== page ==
Don’t Shoot in Auto

5 Reasons to not shoot video in auto

As any professional would tell you shooting in Auto mode is a “sin” for any aspiring videographer. Shooting in manual is the most important production skill you can learn as an aspiring photographer or filmmaker. However, for most new videographers shooting in auto isn’t a preference but due to a lack of knowledge or simply a fear of messing up a shot they don’t try to shoot manually. If it’s fear keeping you from shooting in manual then try practicing with friends or family and not real world clients, eventually you will gain the confidence you need to shoot in manual. If it’s simply a lack of knowledge then look no further, camera refuge has tons of tutorials and resources that can help you take your skills to the next level. Lastly, sometimes we just don’t know why we should be shooting in manual mode in the first place. The following will explain the top reasons why shooting in auto will be disastrous for your creative vision.

1. Your camera doesn’t always know what to focus on.

Turning off autofocus is the first step to creating great quality videos and film. Autofocus looks at your image and through analyzing contrast and composition makes it’s best guess as to what the videographer wants to see. This brings up problems when there is a lot of contrast or people in your scene. The camera can easily get confused and when this happens the cameras focus will usually start “dancing” between your subject and the background or even be out of focus entirely.. Needless to say being out of focus is a very bad thing and there is pretty much no way to fix this in post production. It should also be noted that autofocus is especially bad in low light situations.

2. You might end up with underexposed or overexposed subjects.

Unlike the human eye most cameras are unable to see a lot of detail between light and dark. To fix this problem most cameras try to balance the bright areas and the dark areas to fight a goldielocks point, not too much bright not too much dark….just right. But that’s not always a good thing, sometimes you want there to be more brightness in an image for example when you are outside on a bright sunny day your camera will automatically make everything darker, including your subject and if they are standing in the shade say hello to shadow monster. The same is true when you are inside a dark room the camera will automatically brighten the exposure so any bright areas you had in the scene will be blown-out, now instead of a well lit subject you have a ghost.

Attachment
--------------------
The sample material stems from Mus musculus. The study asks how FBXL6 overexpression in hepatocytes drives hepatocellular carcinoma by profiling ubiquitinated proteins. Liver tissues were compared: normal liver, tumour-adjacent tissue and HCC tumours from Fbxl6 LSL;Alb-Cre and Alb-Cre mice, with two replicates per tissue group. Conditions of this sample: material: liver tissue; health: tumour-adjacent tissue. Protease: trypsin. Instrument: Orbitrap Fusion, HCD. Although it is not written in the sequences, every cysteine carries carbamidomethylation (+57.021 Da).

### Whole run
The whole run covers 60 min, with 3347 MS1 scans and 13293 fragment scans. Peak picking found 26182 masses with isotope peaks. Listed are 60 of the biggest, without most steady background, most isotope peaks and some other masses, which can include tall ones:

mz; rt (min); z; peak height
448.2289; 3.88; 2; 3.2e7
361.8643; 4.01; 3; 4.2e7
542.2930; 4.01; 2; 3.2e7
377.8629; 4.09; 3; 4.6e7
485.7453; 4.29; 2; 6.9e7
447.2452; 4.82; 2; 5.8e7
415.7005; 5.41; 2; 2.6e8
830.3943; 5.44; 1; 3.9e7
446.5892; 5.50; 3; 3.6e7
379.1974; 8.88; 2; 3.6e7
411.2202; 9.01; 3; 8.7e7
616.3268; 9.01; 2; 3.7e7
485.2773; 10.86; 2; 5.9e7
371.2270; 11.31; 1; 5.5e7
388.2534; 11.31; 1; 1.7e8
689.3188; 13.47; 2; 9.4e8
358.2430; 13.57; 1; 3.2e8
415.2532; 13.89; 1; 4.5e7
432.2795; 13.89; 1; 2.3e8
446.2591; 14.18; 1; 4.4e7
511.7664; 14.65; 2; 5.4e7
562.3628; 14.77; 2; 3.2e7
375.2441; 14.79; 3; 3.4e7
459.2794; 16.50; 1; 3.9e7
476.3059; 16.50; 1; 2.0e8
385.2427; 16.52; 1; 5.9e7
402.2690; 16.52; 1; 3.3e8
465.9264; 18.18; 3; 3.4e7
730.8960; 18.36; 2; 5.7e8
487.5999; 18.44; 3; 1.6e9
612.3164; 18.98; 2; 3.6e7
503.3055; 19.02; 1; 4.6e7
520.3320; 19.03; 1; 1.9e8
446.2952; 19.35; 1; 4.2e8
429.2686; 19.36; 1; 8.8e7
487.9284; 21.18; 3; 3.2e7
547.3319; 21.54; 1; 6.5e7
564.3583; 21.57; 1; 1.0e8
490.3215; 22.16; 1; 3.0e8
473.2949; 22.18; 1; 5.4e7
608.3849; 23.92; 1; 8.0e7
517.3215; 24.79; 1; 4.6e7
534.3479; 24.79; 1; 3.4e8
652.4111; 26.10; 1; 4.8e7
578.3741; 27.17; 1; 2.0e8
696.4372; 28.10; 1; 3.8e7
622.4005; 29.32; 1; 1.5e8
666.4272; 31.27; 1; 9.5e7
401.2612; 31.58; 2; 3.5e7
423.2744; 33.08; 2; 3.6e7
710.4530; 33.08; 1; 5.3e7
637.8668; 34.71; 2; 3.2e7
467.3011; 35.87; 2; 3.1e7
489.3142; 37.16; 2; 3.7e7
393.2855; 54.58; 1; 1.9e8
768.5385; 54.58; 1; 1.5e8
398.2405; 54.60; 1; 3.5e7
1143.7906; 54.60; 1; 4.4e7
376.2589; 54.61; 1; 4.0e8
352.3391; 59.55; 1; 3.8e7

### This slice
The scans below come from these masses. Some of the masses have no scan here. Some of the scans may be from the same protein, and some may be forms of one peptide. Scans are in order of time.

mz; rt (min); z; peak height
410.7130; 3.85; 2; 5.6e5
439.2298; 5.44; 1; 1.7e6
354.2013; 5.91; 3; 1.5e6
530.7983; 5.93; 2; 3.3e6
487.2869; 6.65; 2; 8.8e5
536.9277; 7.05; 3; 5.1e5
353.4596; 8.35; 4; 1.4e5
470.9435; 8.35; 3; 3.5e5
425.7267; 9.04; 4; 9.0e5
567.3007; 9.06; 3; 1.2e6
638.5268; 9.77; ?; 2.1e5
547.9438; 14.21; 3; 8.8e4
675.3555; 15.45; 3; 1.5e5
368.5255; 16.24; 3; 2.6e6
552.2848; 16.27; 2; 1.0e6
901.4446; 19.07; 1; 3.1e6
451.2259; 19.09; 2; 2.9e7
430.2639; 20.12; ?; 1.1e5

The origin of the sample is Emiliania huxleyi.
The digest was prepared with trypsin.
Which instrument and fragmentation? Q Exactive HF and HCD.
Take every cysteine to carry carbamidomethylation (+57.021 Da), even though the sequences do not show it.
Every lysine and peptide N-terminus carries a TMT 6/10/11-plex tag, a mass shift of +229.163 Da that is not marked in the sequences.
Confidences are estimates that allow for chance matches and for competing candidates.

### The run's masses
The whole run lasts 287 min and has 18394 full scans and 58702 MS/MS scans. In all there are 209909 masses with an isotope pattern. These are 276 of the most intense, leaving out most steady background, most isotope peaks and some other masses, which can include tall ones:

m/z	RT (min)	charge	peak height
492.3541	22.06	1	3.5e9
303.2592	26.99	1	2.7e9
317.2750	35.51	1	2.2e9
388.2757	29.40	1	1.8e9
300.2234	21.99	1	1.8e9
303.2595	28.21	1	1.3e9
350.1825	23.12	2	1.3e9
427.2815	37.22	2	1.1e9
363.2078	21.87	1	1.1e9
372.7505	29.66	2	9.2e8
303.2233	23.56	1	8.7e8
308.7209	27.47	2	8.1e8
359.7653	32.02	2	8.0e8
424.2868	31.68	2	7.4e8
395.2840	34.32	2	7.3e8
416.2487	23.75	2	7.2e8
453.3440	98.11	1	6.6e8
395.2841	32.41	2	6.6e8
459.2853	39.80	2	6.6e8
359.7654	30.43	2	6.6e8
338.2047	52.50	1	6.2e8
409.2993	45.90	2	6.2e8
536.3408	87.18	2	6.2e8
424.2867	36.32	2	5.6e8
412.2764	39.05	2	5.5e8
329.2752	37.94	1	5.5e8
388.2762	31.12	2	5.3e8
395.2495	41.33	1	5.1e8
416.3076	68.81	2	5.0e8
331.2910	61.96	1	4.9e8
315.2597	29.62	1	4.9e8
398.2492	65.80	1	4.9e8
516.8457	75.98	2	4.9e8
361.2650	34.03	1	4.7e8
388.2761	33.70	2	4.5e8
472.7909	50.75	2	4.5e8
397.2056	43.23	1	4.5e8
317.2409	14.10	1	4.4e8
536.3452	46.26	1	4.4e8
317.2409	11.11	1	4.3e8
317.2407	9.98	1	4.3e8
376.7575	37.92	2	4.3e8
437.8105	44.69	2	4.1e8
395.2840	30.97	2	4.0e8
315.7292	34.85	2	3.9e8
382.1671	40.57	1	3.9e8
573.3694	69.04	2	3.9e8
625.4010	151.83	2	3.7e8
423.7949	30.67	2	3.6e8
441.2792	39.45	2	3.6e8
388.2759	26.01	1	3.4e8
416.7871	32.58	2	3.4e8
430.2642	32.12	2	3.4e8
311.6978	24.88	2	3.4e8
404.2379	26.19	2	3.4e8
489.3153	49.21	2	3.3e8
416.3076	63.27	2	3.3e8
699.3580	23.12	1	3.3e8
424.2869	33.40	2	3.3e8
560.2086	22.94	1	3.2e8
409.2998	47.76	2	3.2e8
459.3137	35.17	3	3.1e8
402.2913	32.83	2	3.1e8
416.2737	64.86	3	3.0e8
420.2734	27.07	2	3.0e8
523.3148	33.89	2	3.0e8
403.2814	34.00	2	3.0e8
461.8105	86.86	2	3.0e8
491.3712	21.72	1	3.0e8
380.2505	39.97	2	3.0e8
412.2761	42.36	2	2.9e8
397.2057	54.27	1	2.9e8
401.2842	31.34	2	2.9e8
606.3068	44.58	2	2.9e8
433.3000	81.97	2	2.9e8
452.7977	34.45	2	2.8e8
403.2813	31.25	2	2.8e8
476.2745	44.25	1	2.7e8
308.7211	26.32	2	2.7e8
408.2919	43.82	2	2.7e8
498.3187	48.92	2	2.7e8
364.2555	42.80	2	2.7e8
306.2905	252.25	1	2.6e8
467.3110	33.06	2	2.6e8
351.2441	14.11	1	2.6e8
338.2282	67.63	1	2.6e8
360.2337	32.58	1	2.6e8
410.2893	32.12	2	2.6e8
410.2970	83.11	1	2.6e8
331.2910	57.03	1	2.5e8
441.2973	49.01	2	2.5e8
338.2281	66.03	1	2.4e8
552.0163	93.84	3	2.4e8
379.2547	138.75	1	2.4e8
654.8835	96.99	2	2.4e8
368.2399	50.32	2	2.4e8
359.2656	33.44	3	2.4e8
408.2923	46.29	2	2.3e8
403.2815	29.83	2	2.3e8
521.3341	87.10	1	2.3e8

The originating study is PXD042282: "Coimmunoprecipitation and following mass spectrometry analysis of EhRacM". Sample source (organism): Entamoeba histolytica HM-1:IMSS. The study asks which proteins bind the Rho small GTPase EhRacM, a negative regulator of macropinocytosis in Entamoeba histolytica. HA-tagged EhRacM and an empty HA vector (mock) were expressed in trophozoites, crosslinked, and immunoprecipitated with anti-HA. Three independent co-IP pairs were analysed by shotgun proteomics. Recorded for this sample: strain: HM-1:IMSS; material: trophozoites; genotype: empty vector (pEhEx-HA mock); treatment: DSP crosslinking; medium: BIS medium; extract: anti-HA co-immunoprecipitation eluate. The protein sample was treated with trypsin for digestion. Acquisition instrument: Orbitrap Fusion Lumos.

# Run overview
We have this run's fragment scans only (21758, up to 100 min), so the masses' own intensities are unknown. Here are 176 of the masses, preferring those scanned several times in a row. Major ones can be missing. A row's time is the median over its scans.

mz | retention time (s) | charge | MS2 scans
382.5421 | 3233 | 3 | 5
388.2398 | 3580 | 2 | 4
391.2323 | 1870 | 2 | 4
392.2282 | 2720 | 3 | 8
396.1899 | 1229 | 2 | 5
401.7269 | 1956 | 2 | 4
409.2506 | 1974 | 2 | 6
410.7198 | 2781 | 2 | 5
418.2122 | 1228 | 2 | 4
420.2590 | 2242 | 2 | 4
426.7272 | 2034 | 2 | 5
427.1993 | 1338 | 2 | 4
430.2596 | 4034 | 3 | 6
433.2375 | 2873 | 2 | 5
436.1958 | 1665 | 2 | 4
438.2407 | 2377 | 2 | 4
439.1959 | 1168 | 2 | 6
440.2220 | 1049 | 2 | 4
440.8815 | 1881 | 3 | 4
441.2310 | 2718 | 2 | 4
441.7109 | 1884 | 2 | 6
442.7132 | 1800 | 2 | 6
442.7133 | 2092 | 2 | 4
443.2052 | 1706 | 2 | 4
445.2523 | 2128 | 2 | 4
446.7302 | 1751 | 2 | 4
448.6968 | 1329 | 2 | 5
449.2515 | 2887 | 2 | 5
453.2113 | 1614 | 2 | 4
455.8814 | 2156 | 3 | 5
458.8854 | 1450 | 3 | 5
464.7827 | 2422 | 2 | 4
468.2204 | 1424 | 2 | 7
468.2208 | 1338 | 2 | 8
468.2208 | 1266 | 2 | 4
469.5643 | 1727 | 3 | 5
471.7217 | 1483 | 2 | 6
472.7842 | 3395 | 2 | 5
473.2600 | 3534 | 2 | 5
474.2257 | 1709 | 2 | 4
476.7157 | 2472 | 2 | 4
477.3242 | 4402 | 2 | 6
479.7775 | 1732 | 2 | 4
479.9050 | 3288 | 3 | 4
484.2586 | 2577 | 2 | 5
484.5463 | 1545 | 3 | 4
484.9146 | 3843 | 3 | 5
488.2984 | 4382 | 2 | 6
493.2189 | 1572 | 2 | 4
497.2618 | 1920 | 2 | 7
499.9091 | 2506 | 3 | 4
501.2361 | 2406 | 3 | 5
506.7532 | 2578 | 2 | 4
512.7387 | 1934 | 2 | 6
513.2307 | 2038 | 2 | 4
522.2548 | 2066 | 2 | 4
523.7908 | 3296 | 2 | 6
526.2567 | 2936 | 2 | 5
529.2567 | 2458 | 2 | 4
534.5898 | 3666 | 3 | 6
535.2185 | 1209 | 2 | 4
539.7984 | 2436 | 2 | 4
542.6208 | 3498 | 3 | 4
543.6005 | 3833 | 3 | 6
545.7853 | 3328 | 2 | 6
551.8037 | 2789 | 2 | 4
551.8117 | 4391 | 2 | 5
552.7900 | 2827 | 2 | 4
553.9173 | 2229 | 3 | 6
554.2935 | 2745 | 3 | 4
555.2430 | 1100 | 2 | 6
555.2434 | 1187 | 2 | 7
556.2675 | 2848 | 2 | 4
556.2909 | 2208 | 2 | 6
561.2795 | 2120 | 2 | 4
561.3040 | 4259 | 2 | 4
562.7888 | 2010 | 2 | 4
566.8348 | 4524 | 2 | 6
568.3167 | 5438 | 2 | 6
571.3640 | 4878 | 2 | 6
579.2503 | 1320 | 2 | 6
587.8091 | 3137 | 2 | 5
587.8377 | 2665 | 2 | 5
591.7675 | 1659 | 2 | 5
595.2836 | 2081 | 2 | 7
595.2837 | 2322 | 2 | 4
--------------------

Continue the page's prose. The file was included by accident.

3. You might not have a cinematic depth of field

Depth of field refers to the amount of area of detail that is in focus in any given shot. A shallow depth of field is a very easy way to make a shot look very cinematic and professional. But do to some semi-complicated processes explained in “What is depth of field?” you camera doesn’t care whether or not you have a shallow depth of field it is only concerned with finding the most balanced exposure. So instead of you shot looking like a movie it now looks like a sitcom.

4. Your subjects might become flying blurs.

Have you ever shot a video looking out the window of your car and everything looked extremely blurry and tilted sideways? Well this problem is due to an improper shutter speed. Shutter speed is how fast a single frame is exposed to light and determines motion blur in your images. Your camera by default will usually set your shutter speed to double your frame rate meaning that it will probably have a shutter speed of 1/48 or 1/60. This is a good rule of thumb but what if you were shooting a subject that was running really fast at these shutter speeds? You would probably just see a blurry figure running across the screen if you were in auto mode.

5. The colors might be off…

As you probably know different light sources produce different hues of color. These hues are often referred too as color temperatures on the kelvin scale. Indoor tungsten based lights give off an orange color around 3200 degrees kelvin while outdoor sunlight produces a blue color around 5600 degrees kelvin. There are many other color variations that lights can have besides just blue and orange so the whole color process can be very confusing. For your camera it is nearly impossible to know what the right color should be as your camera doesn’t have the ability to know if you’re outside or inside. It just knows the color of the light hitting the sensor. In an effort to balance the light coming in your camera will automatically adjust to new light situations based on it’s perception of the colors. The problem is you’re camera is dumb so hues sometimes get messed up and suddenly your subject is more orange than an Umpa-Lumpa and the window is bright blue! To counteract color problems with your camera use a technique called white balancing to tell your camera what color is white in your scene. Once a white is established you don’t have to worry as much about your colors getting manipulated. To white balance simply have your subject hold up a white sheet of paper or card stock poster, zoom all the way in and hit the handy dandy white balance button. When you zoom out you will have a well balanced image, but remember each time your lighting changes you must re-white balance.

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